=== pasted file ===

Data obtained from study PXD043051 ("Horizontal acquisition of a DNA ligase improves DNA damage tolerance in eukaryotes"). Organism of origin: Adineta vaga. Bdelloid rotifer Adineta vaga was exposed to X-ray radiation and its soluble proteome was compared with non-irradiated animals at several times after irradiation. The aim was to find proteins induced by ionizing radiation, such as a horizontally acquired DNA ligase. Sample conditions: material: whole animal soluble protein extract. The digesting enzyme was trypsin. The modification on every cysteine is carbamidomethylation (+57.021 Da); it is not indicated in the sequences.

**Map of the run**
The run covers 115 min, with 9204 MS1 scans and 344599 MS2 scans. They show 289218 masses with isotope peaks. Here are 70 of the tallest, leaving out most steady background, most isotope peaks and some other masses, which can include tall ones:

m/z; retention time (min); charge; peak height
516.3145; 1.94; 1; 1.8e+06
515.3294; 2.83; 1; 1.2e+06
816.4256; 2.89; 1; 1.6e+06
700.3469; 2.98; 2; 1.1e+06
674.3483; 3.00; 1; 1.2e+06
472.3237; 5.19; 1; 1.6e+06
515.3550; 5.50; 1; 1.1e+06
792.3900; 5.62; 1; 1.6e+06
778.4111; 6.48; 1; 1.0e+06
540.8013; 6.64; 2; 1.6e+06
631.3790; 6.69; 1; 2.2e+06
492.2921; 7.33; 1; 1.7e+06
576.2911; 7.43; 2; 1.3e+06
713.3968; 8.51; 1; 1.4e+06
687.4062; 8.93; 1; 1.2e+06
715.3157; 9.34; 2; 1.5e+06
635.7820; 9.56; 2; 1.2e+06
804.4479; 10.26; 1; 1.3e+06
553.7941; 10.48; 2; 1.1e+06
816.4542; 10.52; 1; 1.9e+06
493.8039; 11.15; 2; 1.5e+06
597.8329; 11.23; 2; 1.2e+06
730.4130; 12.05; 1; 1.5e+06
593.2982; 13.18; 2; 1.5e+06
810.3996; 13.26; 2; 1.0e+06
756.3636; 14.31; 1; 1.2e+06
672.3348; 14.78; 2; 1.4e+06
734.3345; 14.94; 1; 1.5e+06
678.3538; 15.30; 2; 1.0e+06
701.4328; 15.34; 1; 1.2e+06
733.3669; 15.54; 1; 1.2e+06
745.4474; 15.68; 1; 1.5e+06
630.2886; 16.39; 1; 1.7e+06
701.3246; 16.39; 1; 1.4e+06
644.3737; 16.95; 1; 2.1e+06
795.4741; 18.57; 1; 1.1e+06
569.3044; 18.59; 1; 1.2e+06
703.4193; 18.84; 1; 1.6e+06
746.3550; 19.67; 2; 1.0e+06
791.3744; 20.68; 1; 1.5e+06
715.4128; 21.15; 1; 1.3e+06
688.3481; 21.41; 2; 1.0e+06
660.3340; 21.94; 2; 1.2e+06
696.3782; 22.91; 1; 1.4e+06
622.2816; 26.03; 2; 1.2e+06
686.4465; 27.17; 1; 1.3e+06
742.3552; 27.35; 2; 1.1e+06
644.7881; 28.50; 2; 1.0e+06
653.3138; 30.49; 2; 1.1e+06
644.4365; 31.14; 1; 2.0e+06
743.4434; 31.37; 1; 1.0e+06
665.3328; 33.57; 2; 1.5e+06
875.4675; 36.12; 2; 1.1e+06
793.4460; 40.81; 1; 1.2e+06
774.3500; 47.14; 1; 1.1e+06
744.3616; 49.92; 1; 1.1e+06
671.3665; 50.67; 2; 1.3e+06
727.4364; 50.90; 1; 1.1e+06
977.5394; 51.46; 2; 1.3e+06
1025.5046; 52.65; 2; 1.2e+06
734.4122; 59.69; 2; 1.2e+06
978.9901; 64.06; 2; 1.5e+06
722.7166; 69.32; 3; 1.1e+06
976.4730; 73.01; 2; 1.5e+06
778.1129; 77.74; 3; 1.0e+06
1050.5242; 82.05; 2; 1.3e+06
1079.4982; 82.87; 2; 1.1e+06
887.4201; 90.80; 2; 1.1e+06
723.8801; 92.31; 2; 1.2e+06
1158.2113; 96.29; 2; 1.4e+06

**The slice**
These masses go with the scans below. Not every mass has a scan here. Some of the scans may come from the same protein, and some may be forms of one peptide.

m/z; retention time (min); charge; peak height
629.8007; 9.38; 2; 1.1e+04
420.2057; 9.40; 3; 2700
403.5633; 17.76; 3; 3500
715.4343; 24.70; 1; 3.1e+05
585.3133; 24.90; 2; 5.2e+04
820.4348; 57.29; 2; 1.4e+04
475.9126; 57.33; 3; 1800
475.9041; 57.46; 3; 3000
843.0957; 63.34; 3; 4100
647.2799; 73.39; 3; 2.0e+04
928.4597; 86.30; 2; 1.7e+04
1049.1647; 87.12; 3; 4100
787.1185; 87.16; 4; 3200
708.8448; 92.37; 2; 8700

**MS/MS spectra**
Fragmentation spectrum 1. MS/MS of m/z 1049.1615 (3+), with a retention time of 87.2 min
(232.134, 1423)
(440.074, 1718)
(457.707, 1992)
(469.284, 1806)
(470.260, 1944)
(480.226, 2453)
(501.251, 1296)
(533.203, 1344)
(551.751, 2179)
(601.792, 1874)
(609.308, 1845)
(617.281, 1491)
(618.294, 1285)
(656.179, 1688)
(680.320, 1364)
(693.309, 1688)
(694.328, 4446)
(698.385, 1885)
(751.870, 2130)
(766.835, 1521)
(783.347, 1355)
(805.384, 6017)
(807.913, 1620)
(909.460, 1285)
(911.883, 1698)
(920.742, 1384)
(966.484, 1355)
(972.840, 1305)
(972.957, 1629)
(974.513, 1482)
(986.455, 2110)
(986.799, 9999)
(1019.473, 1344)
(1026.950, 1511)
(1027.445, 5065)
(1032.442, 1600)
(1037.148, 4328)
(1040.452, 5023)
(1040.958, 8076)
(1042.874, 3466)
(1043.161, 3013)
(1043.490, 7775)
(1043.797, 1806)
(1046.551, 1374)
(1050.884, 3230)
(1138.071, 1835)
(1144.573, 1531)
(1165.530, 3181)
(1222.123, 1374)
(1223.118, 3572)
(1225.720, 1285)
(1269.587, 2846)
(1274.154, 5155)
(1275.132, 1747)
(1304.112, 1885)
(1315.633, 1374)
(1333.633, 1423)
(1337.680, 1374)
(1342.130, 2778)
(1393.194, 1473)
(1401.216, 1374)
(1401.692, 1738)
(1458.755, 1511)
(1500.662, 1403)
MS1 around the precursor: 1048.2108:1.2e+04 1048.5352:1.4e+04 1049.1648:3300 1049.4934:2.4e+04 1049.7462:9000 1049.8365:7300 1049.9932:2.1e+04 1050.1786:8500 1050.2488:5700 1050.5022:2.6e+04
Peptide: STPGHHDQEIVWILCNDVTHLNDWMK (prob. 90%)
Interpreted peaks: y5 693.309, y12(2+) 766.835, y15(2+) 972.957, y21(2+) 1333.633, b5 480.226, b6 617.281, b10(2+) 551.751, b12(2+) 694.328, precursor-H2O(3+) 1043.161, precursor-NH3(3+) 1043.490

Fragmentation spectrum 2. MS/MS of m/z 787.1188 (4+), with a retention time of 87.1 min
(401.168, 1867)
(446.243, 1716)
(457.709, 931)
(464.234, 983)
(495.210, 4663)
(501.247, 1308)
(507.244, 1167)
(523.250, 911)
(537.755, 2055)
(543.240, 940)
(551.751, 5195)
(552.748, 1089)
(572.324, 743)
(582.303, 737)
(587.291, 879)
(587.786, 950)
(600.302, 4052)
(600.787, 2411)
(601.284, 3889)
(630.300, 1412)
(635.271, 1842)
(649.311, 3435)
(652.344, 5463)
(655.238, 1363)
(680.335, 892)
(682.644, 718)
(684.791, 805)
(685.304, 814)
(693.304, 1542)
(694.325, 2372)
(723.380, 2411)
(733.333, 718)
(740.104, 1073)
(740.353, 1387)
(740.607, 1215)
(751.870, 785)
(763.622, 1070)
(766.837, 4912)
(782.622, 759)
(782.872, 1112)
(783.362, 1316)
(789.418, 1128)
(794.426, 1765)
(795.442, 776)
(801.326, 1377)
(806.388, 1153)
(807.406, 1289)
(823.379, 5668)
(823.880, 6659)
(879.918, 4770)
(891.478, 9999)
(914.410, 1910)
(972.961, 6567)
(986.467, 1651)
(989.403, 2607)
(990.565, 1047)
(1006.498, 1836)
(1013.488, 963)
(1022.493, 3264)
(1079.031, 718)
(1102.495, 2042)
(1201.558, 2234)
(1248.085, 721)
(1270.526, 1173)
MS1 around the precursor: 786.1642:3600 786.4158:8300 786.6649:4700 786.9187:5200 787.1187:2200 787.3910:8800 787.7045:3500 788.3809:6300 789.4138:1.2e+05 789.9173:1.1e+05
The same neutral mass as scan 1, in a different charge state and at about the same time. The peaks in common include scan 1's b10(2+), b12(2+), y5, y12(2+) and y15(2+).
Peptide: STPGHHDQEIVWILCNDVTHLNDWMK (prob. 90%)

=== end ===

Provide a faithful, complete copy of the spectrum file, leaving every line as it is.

Data obtained from study PXD043051 ("Horizontal acquisition of a DNA ligase improves DNA damage tolerance in eukaryotes"). Organism of origin: Adineta vaga. Bdelloid rotifer Adineta vaga was exposed to X-ray radiation and its soluble proteome was compared with non-irradiated animals at several times after irradiation. The aim was to find proteins induced by ionizing radiation, such as a horizontally acquired DNA ligase. Sample conditions: material: whole animal soluble protein extract. The digesting enzyme was trypsin. The modification on every cysteine is carbamidomethylation (+57.021 Da); it is not indicated in the sequences.

**Map of the run**
The run covers 115 min, with 9204 MS1 scans and 344599 MS2 scans. They show 289218 masses with isotope peaks. Here are 70 of the tallest, leaving out most steady background, most isotope peaks and some other masses, which can include tall ones:

m/z; retention time (min); charge; peak height
516.3145; 1.94; 1; 1.8e+06
515.3294; 2.83; 1; 1.2e+06
816.4256; 2.89; 1; 1.6e+06
700.3469; 2.98; 2; 1.1e+06
674.3483; 3.00; 1; 1.2e+06
472.3237; 5.19; 1; 1.6e+06
515.3550; 5.50; 1; 1.1e+06
792.3900; 5.62; 1; 1.6e+06
778.4111; 6.48; 1; 1.0e+06
540.8013; 6.64; 2; 1.6e+06
631.3790; 6.69; 1; 2.2e+06
492.2921; 7.33; 1; 1.7e+06
576.2911; 7.43; 2; 1.3e+06
713.3968; 8.51; 1; 1.4e+06
687.4062; 8.93; 1; 1.2e+06
715.3157; 9.34; 2; 1.5e+06
635.7820; 9.56; 2; 1.2e+06
804.4479; 10.26; 1; 1.3e+06
553.7941; 10.48; 2; 1.1e+06
816.4542; 10.52; 1; 1.9e+06
493.8039; 11.15; 2; 1.5e+06
597.8329; 11.23; 2; 1.2e+06
730.4130; 12.05; 1; 1.5e+06
593.2982; 13.18; 2; 1.5e+06
810.3996; 13.26; 2; 1.0e+06
756.3636; 14.31; 1; 1.2e+06
672.3348; 14.78; 2; 1.4e+06
734.3345; 14.94; 1; 1.5e+06
678.3538; 15.30; 2; 1.0e+06
701.4328; 15.34; 1; 1.2e+06
733.3669; 15.54; 1; 1.2e+06
745.4474; 15.68; 1; 1.5e+06
630.2886; 16.39; 1; 1.7e+06
701.3246; 16.39; 1; 1.4e+06
644.3737; 16.95; 1; 2.1e+06
795.4741; 18.57; 1; 1.1e+06
569.3044; 18.59; 1; 1.2e+06
703.4193; 18.84; 1; 1.6e+06
746.3550; 19.67; 2; 1.0e+06
791.3744; 20.68; 1; 1.5e+06
715.4128; 21.15; 1; 1.3e+06
688.3481; 21.41; 2; 1.0e+06
660.3340; 21.94; 2; 1.2e+06
696.3782; 22.91; 1; 1.4e+06
622.2816; 26.03; 2; 1.2e+06
686.4465; 27.17; 1; 1.3e+06
742.3552; 27.35; 2; 1.1e+06
644.7881; 28.50; 2; 1.0e+06
653.3138; 30.49; 2; 1.1e+06
644.4365; 31.14; 1; 2.0e+06
743.4434; 31.37; 1; 1.0e+06
665.3328; 33.57; 2; 1.5e+06
875.4675; 36.12; 2; 1.1e+06
793.4460; 40.81; 1; 1.2e+06
774.3500; 47.14; 1; 1.1e+06
744.3616; 49.92; 1; 1.1e+06
671.3665; 50.67; 2; 1.3e+06
727.4364; 50.90; 1; 1.1e+06
977.5394; 51.46; 2; 1.3e+06
1025.5046; 52.65; 2; 1.2e+06
734.4122; 59.69; 2; 1.2e+06
978.9901; 64.06; 2; 1.5e+06
722.7166; 69.32; 3; 1.1e+06
976.4730; 73.01; 2; 1.5e+06
778.1129; 77.74; 3; 1.0e+06
1050.5242; 82.05; 2; 1.3e+06
1079.4982; 82.87; 2; 1.1e+06
887.4201; 90.80; 2; 1.1e+06
723.8801; 92.31; 2; 1.2e+06
1158.2113; 96.29; 2; 1.4e+06

**The slice**
These masses go with the scans below. Not every mass has a scan here. Some of the scans may come from the same protein, and some may be forms of one peptide.

m/z; retention time (min); charge; peak height
629.8007; 9.38; 2; 1.1e+04
420.2057; 9.40; 3; 2700
403.5633; 17.76; 3; 3500
715.4343; 24.70; 1; 3.1e+05
585.3133; 24.90; 2; 5.2e+04
820.4348; 57.29; 2; 1.4e+04
475.9126; 57.33; 3; 1800
475.9041; 57.46; 3; 3000
843.0957; 63.34; 3; 4100
647.2799; 73.39; 3; 2.0e+04
928.4597; 86.30; 2; 1.7e+04
1049.1647; 87.12; 3; 4100
787.1185; 87.16; 4; 3200
708.8448; 92.37; 2; 8700

**MS/MS spectra**
Fragmentation spectrum 1. MS/MS of m/z 1049.1615 (3+), with a retention time of 87.2 min
(232.134, 1423)
(440.074, 1718)
(457.707, 1992)
(469.284, 1806)
(470.260, 1944)
(480.226, 2453)
(501.251, 1296)
(533.203, 1344)
(551.751, 2179)
(601.792, 1874)
(609.308, 1845)
(617.281, 1491)
(618.294, 1285)
(656.179, 1688)
(680.320, 1364)
(693.309, 1688)
(694.328, 4446)
(698.385, 1885)
(751.870, 2130)
(766.835, 1521)
(783.347, 1355)
(805.384, 6017)
(807.913, 1620)
(909.460, 1285)
(911.883, 1698)
(920.742, 1384)
(966.484, 1355)
(972.840, 1305)
(972.957, 1629)
(974.513, 1482)
(986.455, 2110)
(986.799, 9999)
(1019.473, 1344)
(1026.950, 1511)
(1027.445, 5065)
(1032.442, 1600)
(1037.148, 4328)
(1040.452, 5023)
(1040.958, 8076)
(1042.874, 3466)
(1043.161, 3013)
(1043.490, 7775)
(1043.797, 1806)
(1046.551, 1374)
(1050.884, 3230)
(1138.071, 1835)
(1144.573, 1531)
(1165.530, 3181)
(1222.123, 1374)
(1223.118, 3572)
(1225.720, 1285)
(1269.587, 2846)
(1274.154, 5155)
(1275.132, 1747)
(1304.112, 1885)
(1315.633, 1374)
(1333.633, 1423)
(1337.680, 1374)
(1342.130, 2778)
(1393.194, 1473)
(1401.216, 1374)
(1401.692, 1738)
(1458.755, 1511)
(1500.662, 1403)
MS1 around the precursor: 1048.2108:1.2e+04 1048.5352:1.4e+04 1049.1648:3300 1049.4934:2.4e+04 1049.7462:9000 1049.8365:7300 1049.9932:2.1e+04 1050.1786:8500 1050.2488:5700 1050.5022:2.6e+04
Peptide: STPGHHDQEIVWILCNDVTHLNDWMK (prob. 90%)
Interpreted peaks: y5 693.309, y12(2+) 766.835, y15(2+) 972.957, y21(2+) 1333.633, b5 480.226, b6 617.281, b10(2+) 551.751, b12(2+) 694.328, precursor-H2O(3+) 1043.161, precursor-NH3(3+) 1043.490

Fragmentation spectrum 2. MS/MS of m/z 787.1188 (4+), with a retention time of 87.1 min
(401.168, 1867)
(446.243, 1716)
(457.709, 931)
(464.234, 983)
(495.210, 4663)
(501.247, 1308)
(507.244, 1167)
(523.250, 911)
(537.755, 2055)
(543.240, 940)
(551.751, 5195)
(552.748, 1089)
(572.324, 743)
(582.303, 737)
(587.291, 879)
(587.786, 950)
(600.302, 4052)
(600.787, 2411)
(601.284, 3889)
(630.300, 1412)
(635.271, 1842)
(649.311, 3435)
(652.344, 5463)
(655.238, 1363)
(680.335, 892)
(682.644, 718)
(684.791, 805)
(685.304, 814)
(693.304, 1542)
(694.325, 2372)
(723.380, 2411)
(733.333, 718)
(740.104, 1073)
(740.353, 1387)
(740.607, 1215)
(751.870, 785)
(763.622, 1070)
(766.837, 4912)
(782.622, 759)
(782.872, 1112)
(783.362, 1316)
(789.418, 1128)
(794.426, 1765)
(795.442, 776)
(801.326, 1377)
(806.388, 1153)
(807.406, 1289)
(823.379, 5668)
(823.880, 6659)
(879.918, 4770)
(891.478, 9999)
(914.410, 1910)
(972.961, 6567)
(986.467, 1651)
(989.403, 2607)
(990.565, 1047)
(1006.498, 1836)
(1013.488, 963)
(1022.493, 3264)
(1079.031, 718)
(1102.495, 2042)
(1201.558, 2234)
(1248.085, 721)
(1270.526, 1173)
MS1 around the precursor: 786.1642:3600 786.4158:8300 786.6649:4700 786.9187:5200 787.1187:2200 787.3910:8800 787.7045:3500 788.3809:6300 789.4138:1.2e+05 789.9173:1.1e+05
The same neutral mass as scan 1, in a different charge state and at about the same time. The peaks in common include scan 1's b10(2+), b12(2+), y5, y12(2+) and y15(2+).
Peptide: STPGHHDQEIVWILCNDVTHLNDWMK (prob. 90%)